Of course, the glaring problem here is that by making these changes the cost and complexity increases, reducing its advertised selling points and ending up with a jet that offers nothing significant over the F-16 and FA-18…………and unfortunately the US was still not interested in buying it.
       
       
      The end
      Northrop closed the F-20 program at the end of 1986 at the cost of around $1.2 billion……… it just was not meant to be with everything against it. However, despite the loss Northrop were still doing okay out of the FA-18, ATF (YF-23) and B-2 programs at that time. No conciliation to them but perhaps an example of how competition can sometimes benefit US services by keeping cost down.
       
       
      Summary of the F-5G/F-20A Pre-Production Aircraft

       
       

      F-20A on Display at the California Science Center https://californiasciencecenter.org/exhibits/air-space/air-aircraft/f-20-tigershark
       
       
       
       
       
       
       
       
       
       
      Sources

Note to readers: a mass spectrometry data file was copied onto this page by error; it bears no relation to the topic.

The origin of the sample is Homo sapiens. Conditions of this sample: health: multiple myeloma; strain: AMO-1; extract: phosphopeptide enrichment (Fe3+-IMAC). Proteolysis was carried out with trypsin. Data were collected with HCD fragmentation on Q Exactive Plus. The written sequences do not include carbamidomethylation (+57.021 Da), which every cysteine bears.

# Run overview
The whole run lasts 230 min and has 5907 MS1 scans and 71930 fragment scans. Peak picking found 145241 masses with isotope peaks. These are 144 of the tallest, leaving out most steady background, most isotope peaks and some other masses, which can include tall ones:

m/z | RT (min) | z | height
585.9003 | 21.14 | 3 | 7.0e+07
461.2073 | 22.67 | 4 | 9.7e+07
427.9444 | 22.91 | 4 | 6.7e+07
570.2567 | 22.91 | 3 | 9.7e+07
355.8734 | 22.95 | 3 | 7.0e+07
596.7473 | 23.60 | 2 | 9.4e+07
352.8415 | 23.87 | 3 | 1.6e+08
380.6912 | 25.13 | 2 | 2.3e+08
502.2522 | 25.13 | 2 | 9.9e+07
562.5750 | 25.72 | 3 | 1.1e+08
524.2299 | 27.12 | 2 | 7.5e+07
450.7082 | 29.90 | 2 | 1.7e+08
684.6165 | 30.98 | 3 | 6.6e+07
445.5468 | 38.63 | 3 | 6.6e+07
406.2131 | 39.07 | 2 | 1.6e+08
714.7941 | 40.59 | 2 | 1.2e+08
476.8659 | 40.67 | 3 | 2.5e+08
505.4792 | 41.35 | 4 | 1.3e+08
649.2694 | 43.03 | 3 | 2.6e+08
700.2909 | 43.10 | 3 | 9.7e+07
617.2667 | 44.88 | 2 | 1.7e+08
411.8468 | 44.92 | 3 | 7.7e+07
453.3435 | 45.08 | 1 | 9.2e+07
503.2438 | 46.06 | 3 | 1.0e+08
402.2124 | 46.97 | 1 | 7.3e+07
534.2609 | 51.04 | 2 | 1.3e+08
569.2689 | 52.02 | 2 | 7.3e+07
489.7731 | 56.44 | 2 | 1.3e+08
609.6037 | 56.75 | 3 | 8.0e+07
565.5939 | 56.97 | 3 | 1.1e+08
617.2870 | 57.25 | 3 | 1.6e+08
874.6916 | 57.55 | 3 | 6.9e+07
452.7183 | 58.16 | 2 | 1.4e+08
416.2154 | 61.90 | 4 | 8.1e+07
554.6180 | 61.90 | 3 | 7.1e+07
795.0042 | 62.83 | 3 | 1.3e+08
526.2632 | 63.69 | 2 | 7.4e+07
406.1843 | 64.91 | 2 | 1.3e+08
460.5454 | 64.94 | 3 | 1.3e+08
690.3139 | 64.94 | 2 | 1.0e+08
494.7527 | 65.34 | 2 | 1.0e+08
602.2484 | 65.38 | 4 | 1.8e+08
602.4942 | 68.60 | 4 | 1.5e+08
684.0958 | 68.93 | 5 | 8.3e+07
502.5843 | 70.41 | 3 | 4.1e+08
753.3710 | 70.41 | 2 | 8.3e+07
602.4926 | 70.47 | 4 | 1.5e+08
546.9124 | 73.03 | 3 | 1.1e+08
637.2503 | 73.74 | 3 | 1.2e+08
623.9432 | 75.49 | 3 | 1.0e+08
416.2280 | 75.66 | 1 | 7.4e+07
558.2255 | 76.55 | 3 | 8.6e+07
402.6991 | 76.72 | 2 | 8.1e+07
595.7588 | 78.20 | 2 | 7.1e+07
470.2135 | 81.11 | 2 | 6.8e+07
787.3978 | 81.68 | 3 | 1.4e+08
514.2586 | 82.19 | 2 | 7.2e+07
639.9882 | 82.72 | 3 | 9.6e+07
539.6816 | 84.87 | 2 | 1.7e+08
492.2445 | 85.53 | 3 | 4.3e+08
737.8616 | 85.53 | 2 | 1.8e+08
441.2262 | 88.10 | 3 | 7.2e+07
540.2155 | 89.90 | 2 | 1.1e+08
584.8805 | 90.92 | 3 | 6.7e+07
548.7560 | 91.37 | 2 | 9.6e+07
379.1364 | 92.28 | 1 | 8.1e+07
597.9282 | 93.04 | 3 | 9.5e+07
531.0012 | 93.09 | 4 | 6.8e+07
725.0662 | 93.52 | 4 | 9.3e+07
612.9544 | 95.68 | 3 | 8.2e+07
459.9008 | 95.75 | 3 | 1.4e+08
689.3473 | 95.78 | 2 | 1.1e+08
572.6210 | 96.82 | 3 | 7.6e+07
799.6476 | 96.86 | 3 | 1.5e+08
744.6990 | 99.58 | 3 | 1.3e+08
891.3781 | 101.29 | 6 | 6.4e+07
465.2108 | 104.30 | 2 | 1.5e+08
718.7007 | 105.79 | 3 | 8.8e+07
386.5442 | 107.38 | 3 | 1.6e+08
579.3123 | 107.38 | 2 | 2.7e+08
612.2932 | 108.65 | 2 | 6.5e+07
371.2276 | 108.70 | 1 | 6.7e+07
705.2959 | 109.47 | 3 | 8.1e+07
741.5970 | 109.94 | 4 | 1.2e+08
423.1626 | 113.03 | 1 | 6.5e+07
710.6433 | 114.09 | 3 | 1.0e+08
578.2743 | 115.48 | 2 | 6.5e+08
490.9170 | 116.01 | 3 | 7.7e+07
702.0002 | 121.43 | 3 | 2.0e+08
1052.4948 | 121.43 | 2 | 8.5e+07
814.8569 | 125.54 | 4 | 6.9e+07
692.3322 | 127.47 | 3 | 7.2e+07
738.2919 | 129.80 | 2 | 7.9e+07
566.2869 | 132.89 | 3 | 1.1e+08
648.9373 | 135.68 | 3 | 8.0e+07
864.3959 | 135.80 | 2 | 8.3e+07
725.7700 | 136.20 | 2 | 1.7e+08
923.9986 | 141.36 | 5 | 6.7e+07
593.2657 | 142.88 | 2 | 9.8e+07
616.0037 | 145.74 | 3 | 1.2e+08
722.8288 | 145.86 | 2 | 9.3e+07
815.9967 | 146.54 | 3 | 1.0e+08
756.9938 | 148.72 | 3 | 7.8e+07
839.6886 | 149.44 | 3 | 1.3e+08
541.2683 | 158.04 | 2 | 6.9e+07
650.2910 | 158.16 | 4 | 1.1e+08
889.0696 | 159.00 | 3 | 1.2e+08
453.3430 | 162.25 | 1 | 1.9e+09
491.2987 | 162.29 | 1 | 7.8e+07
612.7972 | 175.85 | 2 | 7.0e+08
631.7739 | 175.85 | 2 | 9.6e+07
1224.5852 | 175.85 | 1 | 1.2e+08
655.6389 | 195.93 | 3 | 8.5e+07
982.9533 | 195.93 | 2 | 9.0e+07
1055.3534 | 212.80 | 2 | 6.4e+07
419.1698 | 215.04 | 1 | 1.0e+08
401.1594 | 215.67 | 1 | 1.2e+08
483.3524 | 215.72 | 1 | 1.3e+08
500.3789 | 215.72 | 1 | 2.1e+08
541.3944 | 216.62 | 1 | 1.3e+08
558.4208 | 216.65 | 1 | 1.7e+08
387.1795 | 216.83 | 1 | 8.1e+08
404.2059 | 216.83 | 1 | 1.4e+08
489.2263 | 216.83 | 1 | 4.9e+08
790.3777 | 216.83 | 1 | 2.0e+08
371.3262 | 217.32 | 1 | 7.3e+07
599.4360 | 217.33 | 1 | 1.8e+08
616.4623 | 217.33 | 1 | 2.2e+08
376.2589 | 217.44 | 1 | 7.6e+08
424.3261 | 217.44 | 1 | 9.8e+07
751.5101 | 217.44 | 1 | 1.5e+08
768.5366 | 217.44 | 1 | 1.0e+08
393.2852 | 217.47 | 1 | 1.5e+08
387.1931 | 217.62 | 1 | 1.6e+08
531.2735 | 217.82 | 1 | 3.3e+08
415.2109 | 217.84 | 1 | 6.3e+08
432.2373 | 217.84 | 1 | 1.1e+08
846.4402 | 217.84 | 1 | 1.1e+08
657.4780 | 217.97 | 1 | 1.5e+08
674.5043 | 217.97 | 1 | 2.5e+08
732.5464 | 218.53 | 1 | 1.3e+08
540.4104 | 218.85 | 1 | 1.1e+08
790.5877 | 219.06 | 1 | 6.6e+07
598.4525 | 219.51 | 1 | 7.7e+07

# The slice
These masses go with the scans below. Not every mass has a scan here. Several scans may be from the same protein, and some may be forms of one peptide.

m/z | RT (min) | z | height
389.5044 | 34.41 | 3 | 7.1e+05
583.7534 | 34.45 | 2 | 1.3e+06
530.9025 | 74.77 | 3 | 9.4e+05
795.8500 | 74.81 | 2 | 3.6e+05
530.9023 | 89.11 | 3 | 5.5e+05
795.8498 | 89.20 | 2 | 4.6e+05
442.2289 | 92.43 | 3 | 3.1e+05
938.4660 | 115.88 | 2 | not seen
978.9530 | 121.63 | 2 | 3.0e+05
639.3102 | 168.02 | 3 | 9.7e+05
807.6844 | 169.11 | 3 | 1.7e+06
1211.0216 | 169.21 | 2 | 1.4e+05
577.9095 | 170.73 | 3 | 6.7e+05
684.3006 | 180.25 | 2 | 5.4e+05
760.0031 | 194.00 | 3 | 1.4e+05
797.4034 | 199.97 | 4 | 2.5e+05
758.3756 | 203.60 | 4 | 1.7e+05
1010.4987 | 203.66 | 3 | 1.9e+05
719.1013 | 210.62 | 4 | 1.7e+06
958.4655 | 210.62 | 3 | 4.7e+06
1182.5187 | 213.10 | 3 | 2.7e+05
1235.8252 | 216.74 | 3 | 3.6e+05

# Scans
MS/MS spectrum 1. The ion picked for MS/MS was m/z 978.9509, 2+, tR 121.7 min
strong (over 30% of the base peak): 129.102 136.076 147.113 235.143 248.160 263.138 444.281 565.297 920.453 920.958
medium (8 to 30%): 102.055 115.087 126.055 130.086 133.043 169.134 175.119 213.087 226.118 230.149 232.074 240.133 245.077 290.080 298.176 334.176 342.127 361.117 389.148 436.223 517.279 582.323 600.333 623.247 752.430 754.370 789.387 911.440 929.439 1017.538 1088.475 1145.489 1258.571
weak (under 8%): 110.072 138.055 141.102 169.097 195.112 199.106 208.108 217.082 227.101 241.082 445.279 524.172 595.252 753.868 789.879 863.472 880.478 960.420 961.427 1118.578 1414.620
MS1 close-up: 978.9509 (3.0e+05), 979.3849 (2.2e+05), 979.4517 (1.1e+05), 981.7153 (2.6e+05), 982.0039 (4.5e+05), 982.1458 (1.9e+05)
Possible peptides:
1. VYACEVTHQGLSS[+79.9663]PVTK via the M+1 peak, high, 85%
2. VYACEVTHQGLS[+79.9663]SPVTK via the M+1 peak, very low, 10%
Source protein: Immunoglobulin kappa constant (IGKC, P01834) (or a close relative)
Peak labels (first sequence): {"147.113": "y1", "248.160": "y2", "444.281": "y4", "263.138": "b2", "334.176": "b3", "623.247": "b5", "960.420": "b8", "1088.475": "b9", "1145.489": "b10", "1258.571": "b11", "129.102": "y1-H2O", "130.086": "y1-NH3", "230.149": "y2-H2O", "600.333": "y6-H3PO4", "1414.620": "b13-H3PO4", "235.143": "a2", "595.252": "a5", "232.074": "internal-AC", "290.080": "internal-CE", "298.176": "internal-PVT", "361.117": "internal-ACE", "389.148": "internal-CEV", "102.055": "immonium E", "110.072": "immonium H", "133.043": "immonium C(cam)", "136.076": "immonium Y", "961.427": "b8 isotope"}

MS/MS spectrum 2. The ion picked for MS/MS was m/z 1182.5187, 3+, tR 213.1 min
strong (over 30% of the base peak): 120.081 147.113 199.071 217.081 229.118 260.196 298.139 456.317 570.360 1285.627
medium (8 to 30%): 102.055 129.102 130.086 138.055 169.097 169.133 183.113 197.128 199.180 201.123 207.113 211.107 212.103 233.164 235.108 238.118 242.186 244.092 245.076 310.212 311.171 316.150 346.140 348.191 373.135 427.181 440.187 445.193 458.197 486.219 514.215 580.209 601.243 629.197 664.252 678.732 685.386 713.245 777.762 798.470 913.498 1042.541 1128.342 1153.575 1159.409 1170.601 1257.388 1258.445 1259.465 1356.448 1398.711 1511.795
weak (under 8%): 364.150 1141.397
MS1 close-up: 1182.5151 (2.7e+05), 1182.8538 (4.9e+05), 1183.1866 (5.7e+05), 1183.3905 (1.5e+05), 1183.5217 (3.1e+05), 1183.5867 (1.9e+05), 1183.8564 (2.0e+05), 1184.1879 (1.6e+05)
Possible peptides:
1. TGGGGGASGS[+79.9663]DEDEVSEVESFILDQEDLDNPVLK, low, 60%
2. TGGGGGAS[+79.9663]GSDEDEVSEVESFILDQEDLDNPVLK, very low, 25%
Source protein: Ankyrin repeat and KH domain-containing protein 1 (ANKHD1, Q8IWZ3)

F-20A Utility Flight Manual (NTM 1F-20A-1) for GI1001 & GI1002, Jan 1984 (Northrop)
      Northrop F-5G/F20A Tigershark (Baugher J ) 2000 online at http://www.joebaugher.com/usaf_fighters/f5_51.html
      A Case study of the F-20 Tigershark (Martin, Schmidt) 1987, RAND Corporation
      The Reformers (Correll JT), Feb 2008 Air Force Magazine. P40-44
      The Revolt of the Majors How the Air Force changed after Vietnam (Michell III, ML) Auburn University
      Sierra Hotel: Flying Air Force fighters in the decade after Vietnam. (Anderegg CR) 2001 Air Force History and Museums Program
      Boyd (Coram R) 2002, Back Bay Books
      F-20A Tigershark (Wade, M) 2007 online at http://www.thecid.com/f20a/index.html
      F-16.net online at http://www.f-16.net/
      Code One Magazine (General Dynamics)
      Northrop F-18L (Baugher J), 2000 online at http://www.joebaugher.com/navy_fighters/f18_9.html
      Huge Lawsuit settled, ( AP News archive) 1985, online at http://www.apnewsarchive.com/1985/Huge-Lawsuit-Settled/id-cca766d9766ec7f4d1aa29c5ca5db7cb
      The Land Based F-18L, Flight International December 1978 p2034-2035
      Title Photos for Part 1 and Part 2 from Northrop Grumman